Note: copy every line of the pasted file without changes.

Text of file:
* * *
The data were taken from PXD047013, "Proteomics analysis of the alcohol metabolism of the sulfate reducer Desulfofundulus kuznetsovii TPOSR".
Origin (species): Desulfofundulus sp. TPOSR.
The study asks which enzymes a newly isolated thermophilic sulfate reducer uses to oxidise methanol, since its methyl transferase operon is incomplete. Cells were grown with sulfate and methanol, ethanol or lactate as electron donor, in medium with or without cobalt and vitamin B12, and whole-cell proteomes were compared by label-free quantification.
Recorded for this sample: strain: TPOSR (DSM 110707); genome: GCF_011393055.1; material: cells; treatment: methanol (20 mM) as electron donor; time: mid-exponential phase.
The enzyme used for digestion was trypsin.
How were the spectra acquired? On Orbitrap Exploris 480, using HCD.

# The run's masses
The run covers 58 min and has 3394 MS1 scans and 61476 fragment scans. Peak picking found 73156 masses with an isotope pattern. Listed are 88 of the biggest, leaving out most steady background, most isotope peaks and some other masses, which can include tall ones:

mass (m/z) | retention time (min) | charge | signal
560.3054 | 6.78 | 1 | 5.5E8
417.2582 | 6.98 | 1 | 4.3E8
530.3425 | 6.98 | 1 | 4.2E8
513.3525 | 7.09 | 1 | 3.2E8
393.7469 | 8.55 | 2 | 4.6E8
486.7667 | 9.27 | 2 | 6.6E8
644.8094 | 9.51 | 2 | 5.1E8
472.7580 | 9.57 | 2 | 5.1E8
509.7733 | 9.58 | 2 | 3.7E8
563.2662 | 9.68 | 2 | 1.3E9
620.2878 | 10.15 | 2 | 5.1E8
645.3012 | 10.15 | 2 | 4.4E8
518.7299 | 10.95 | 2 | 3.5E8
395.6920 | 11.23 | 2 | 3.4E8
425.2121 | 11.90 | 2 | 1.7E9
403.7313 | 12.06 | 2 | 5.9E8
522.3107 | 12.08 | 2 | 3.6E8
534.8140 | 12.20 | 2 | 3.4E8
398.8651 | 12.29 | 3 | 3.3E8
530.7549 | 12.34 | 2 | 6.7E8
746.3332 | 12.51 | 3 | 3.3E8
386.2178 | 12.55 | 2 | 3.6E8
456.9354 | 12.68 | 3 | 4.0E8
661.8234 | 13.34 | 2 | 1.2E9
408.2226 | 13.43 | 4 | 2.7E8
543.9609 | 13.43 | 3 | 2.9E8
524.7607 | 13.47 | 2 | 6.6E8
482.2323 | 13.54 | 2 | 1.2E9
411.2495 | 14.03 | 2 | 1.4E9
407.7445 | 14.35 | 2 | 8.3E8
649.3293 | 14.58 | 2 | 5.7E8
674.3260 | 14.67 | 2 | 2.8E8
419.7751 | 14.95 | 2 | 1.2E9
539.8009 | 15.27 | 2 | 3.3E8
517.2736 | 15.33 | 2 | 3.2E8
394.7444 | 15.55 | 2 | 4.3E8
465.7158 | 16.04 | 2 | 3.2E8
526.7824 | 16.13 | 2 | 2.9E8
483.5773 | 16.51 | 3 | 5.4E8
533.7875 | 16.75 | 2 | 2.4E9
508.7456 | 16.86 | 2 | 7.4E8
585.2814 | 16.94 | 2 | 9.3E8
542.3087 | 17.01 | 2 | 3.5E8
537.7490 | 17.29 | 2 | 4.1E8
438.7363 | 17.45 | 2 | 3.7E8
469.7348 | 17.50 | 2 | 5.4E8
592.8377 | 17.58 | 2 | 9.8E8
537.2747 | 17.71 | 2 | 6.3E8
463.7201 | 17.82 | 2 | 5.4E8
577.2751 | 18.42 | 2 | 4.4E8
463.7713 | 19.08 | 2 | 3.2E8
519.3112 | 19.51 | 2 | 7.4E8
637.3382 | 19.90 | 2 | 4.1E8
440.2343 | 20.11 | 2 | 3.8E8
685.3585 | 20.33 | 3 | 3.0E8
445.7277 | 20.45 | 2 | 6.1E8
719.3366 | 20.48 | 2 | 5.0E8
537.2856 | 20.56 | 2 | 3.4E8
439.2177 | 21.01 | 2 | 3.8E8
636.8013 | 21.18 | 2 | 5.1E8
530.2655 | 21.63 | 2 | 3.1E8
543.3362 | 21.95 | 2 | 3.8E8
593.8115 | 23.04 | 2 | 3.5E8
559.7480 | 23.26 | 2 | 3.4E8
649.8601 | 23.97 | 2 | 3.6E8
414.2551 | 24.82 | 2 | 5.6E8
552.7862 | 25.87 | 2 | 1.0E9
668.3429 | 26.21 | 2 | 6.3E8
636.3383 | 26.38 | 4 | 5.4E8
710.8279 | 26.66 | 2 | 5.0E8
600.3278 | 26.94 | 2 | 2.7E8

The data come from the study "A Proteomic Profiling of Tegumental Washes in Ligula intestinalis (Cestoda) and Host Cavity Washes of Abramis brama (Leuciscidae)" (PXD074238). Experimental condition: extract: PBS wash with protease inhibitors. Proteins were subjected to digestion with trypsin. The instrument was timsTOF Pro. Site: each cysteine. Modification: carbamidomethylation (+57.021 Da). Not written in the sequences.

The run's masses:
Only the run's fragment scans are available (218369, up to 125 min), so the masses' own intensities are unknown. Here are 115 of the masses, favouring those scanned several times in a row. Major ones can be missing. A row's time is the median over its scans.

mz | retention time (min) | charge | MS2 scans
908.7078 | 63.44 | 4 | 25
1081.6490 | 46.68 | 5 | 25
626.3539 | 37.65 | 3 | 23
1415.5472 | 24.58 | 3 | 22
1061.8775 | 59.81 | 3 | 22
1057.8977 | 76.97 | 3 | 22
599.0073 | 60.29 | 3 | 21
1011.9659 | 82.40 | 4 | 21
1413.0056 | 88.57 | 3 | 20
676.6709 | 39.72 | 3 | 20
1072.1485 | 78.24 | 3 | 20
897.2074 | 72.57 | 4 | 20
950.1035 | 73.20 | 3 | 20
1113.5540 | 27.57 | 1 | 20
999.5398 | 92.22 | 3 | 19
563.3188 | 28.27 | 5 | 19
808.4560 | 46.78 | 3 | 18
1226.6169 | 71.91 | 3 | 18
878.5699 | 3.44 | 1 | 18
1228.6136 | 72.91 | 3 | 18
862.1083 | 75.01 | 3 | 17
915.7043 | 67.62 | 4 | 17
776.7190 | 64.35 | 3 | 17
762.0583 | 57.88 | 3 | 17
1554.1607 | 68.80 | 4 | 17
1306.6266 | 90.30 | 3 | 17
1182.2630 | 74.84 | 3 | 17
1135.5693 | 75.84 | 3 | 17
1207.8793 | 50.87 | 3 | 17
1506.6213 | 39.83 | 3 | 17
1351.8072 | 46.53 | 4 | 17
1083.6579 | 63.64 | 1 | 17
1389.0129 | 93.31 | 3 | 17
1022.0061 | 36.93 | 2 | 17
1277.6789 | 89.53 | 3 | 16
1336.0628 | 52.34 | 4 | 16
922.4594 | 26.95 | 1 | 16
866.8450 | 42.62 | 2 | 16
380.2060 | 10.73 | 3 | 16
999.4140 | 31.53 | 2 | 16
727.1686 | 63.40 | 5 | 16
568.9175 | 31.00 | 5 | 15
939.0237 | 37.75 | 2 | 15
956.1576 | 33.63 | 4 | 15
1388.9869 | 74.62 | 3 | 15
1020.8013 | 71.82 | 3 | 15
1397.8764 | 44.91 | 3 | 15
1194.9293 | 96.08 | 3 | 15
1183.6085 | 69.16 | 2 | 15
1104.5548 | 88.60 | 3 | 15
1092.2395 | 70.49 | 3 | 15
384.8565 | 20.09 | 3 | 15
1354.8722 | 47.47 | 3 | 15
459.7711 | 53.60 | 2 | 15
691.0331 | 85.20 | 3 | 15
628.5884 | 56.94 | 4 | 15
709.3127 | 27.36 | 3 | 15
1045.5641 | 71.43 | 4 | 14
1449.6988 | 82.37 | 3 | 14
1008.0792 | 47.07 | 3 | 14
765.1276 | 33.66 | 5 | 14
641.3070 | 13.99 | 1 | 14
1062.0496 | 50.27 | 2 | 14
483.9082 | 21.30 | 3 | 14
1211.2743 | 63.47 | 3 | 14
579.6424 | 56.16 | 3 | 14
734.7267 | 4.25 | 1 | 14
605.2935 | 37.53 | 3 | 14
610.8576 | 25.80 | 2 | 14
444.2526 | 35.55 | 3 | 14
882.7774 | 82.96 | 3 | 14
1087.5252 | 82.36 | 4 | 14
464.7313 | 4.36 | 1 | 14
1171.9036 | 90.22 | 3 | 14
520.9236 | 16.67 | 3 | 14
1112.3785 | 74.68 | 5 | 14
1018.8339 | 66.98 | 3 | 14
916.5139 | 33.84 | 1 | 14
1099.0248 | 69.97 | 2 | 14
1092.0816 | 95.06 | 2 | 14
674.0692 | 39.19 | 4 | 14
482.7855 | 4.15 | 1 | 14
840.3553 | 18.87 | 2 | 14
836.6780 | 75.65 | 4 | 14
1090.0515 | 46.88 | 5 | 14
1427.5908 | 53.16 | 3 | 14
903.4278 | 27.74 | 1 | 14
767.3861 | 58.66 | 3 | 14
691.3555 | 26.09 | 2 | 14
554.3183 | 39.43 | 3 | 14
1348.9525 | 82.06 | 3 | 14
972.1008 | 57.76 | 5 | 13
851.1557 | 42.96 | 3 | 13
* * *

The data were taken from PXD047013, "Proteomics analysis of the alcohol metabolism of the sulfate reducer Desulfofundulus kuznetsovii TPOSR".
Origin (species): Desulfofundulus sp. TPOSR.
The study asks which enzymes a newly isolated thermophilic sulfate reducer uses to oxidise methanol, since its methyl transferase operon is incomplete. Cells were grown with sulfate and methanol, ethanol or lactate as electron donor, in medium with or without cobalt and vitamin B12, and whole-cell proteomes were compared by label-free quantification.
Recorded for this sample: strain: TPOSR (DSM 110707); genome: GCF_011393055.1; material: cells; treatment: methanol (20 mM) as electron donor; time: mid-exponential phase.
The enzyme used for digestion was trypsin.
How were the spectra acquired? On Orbitrap Exploris 480, using HCD.

# The run's masses
The run covers 58 min and has 3394 MS1 scans and 61476 fragment scans. Peak picking found 73156 masses with an isotope pattern. Listed are 88 of the biggest, leaving out most steady background, most isotope peaks and some other masses, which can include tall ones:

mass (m/z) | retention time (min) | charge | signal
560.3054 | 6.78 | 1 | 5.5E8
417.2582 | 6.98 | 1 | 4.3E8
530.3425 | 6.98 | 1 | 4.2E8
513.3525 | 7.09 | 1 | 3.2E8
393.7469 | 8.55 | 2 | 4.6E8
486.7667 | 9.27 | 2 | 6.6E8
644.8094 | 9.51 | 2 | 5.1E8
472.7580 | 9.57 | 2 | 5.1E8
509.7733 | 9.58 | 2 | 3.7E8
563.2662 | 9.68 | 2 | 1.3E9
620.2878 | 10.15 | 2 | 5.1E8
645.3012 | 10.15 | 2 | 4.4E8
518.7299 | 10.95 | 2 | 3.5E8
395.6920 | 11.23 | 2 | 3.4E8
425.2121 | 11.90 | 2 | 1.7E9
403.7313 | 12.06 | 2 | 5.9E8
522.3107 | 12.08 | 2 | 3.6E8
534.8140 | 12.20 | 2 | 3.4E8
398.8651 | 12.29 | 3 | 3.3E8
530.7549 | 12.34 | 2 | 6.7E8
746.3332 | 12.51 | 3 | 3.3E8
386.2178 | 12.55 | 2 | 3.6E8
456.9354 | 12.68 | 3 | 4.0E8
661.8234 | 13.34 | 2 | 1.2E9
408.2226 | 13.43 | 4 | 2.7E8
543.9609 | 13.43 | 3 | 2.9E8
524.7607 | 13.47 | 2 | 6.6E8
482.2323 | 13.54 | 2 | 1.2E9
411.2495 | 14.03 | 2 | 1.4E9
407.7445 | 14.35 | 2 | 8.3E8
649.3293 | 14.58 | 2 | 5.7E8
674.3260 | 14.67 | 2 | 2.8E8
419.7751 | 14.95 | 2 | 1.2E9
539.8009 | 15.27 | 2 | 3.3E8
517.2736 | 15.33 | 2 | 3.2E8
394.7444 | 15.55 | 2 | 4.3E8
465.7158 | 16.04 | 2 | 3.2E8
526.7824 | 16.13 | 2 | 2.9E8
483.5773 | 16.51 | 3 | 5.4E8
533.7875 | 16.75 | 2 | 2.4E9
508.7456 | 16.86 | 2 | 7.4E8
585.2814 | 16.94 | 2 | 9.3E8
542.3087 | 17.01 | 2 | 3.5E8
537.7490 | 17.29 | 2 | 4.1E8
438.7363 | 17.45 | 2 | 3.7E8
469.7348 | 17.50 | 2 | 5.4E8
592.8377 | 17.58 | 2 | 9.8E8
537.2747 | 17.71 | 2 | 6.3E8
463.7201 | 17.82 | 2 | 5.4E8
577.2751 | 18.42 | 2 | 4.4E8
463.7713 | 19.08 | 2 | 3.2E8
519.3112 | 19.51 | 2 | 7.4E8
637.3382 | 19.90 | 2 | 4.1E8
440.2343 | 20.11 | 2 | 3.8E8
685.3585 | 20.33 | 3 | 3.0E8
445.7277 | 20.45 | 2 | 6.1E8
719.3366 | 20.48 | 2 | 5.0E8
537.2856 | 20.56 | 2 | 3.4E8
439.2177 | 21.01 | 2 | 3.8E8
636.8013 | 21.18 | 2 | 5.1E8
530.2655 | 21.63 | 2 | 3.1E8
543.3362 | 21.95 | 2 | 3.8E8
593.8115 | 23.04 | 2 | 3.5E8
559.7480 | 23.26 | 2 | 3.4E8
649.8601 | 23.97 | 2 | 3.6E8
414.2551 | 24.82 | 2 | 5.6E8
552.7862 | 25.87 | 2 | 1.0E9
668.3429 | 26.21 | 2 | 6.3E8
636.3383 | 26.38 | 4 | 5.4E8
710.8279 | 26.66 | 2 | 5.0E8
600.3278 | 26.94 | 2 | 2.7E8

The data come from the study "A Proteomic Profiling of Tegumental Washes in Ligula intestinalis (Cestoda) and Host Cavity Washes of Abramis brama (Leuciscidae)" (PXD074238). Experimental condition: extract: PBS wash with protease inhibitors. Proteins were subjected to digestion with trypsin. The instrument was timsTOF Pro. Site: each cysteine. Modification: carbamidomethylation (+57.021 Da). Not written in the sequences.

The run's masses:
Only the run's fragment scans are available (218369, up to 125 min), so the masses' own intensities are unknown. Here are 115 of the masses, favouring those scanned several times in a row. Major ones can be missing. A row's time is the median over its scans.

mz | retention time (min) | charge | MS2 scans
908.7078 | 63.44 | 4 | 25
1081.6490 | 46.68 | 5 | 25
626.3539 | 37.65 | 3 | 23
1415.5472 | 24.58 | 3 | 22
1061.8775 | 59.81 | 3 | 22
1057.8977 | 76.97 | 3 | 22
599.0073 | 60.29 | 3 | 21
1011.9659 | 82.40 | 4 | 21
1413.0056 | 88.57 | 3 | 20
676.6709 | 39.72 | 3 | 20
1072.1485 | 78.24 | 3 | 20
897.2074 | 72.57 | 4 | 20
950.1035 | 73.20 | 3 | 20
1113.5540 | 27.57 | 1 | 20
999.5398 | 92.22 | 3 | 19
563.3188 | 28.27 | 5 | 19
808.4560 | 46.78 | 3 | 18
1226.6169 | 71.91 | 3 | 18
878.5699 | 3.44 | 1 | 18
1228.6136 | 72.91 | 3 | 18
862.1083 | 75.01 | 3 | 17
915.7043 | 67.62 | 4 | 17
776.7190 | 64.35 | 3 | 17
762.0583 | 57.88 | 3 | 17
1554.1607 | 68.80 | 4 | 17
1306.6266 | 90.30 | 3 | 17
1182.2630 | 74.84 | 3 | 17
1135.5693 | 75.84 | 3 | 17
1207.8793 | 50.87 | 3 | 17
1506.6213 | 39.83 | 3 | 17
1351.8072 | 46.53 | 4 | 17
1083.6579 | 63.64 | 1 | 17
1389.0129 | 93.31 | 3 | 17
1022.0061 | 36.93 | 2 | 17
1277.6789 | 89.53 | 3 | 16
1336.0628 | 52.34 | 4 | 16
922.4594 | 26.95 | 1 | 16
866.8450 | 42.62 | 2 | 16
380.2060 | 10.73 | 3 | 16
999.4140 | 31.53 | 2 | 16
727.1686 | 63.40 | 5 | 16
568.9175 | 31.00 | 5 | 15
939.0237 | 37.75 | 2 | 15
956.1576 | 33.63 | 4 | 15
1388.9869 | 74.62 | 3 | 15
1020.8013 | 71.82 | 3 | 15
1397.8764 | 44.91 | 3 | 15
1194.9293 | 96.08 | 3 | 15
1183.6085 | 69.16 | 2 | 15
1104.5548 | 88.60 | 3 | 15
1092.2395 | 70.49 | 3 | 15
384.8565 | 20.09 | 3 | 15
1354.8722 | 47.47 | 3 | 15
459.7711 | 53.60 | 2 | 15
691.0331 | 85.20 | 3 | 15
628.5884 | 56.94 | 4 | 15
709.3127 | 27.36 | 3 | 15
1045.5641 | 71.43 | 4 | 14
1449.6988 | 82.37 | 3 | 14
1008.0792 | 47.07 | 3 | 14
765.1276 | 33.66 | 5 | 14
641.3070 | 13.99 | 1 | 14
1062.0496 | 50.27 | 2 | 14
483.9082 | 21.30 | 3 | 14
1211.2743 | 63.47 | 3 | 14
579.6424 | 56.16 | 3 | 14
734.7267 | 4.25 | 1 | 14
605.2935 | 37.53 | 3 | 14
610.8576 | 25.80 | 2 | 14
444.2526 | 35.55 | 3 | 14
882.7774 | 82.96 | 3 | 14
1087.5252 | 82.36 | 4 | 14
464.7313 | 4.36 | 1 | 14
1171.9036 | 90.22 | 3 | 14
520.9236 | 16.67 | 3 | 14
1112.3785 | 74.68 | 5 | 14
1018.8339 | 66.98 | 3 | 14
916.5139 | 33.84 | 1 | 14
1099.0248 | 69.97 | 2 | 14
1092.0816 | 95.06 | 2 | 14
674.0692 | 39.19 | 4 | 14
482.7855 | 4.15 | 1 | 14
840.3553 | 18.87 | 2 | 14
836.6780 | 75.65 | 4 | 14
1090.0515 | 46.88 | 5 | 14
1427.5908 | 53.16 | 3 | 14
903.4278 | 27.74 | 1 | 14
767.3861 | 58.66 | 3 | 14
691.3555 | 26.09 | 2 | 14
554.3183 | 39.43 | 3 | 14
1348.9525 | 82.06 | 3 | 14
972.1008 | 57.76 | 5 | 13
851.1557 | 42.96 | 3 | 13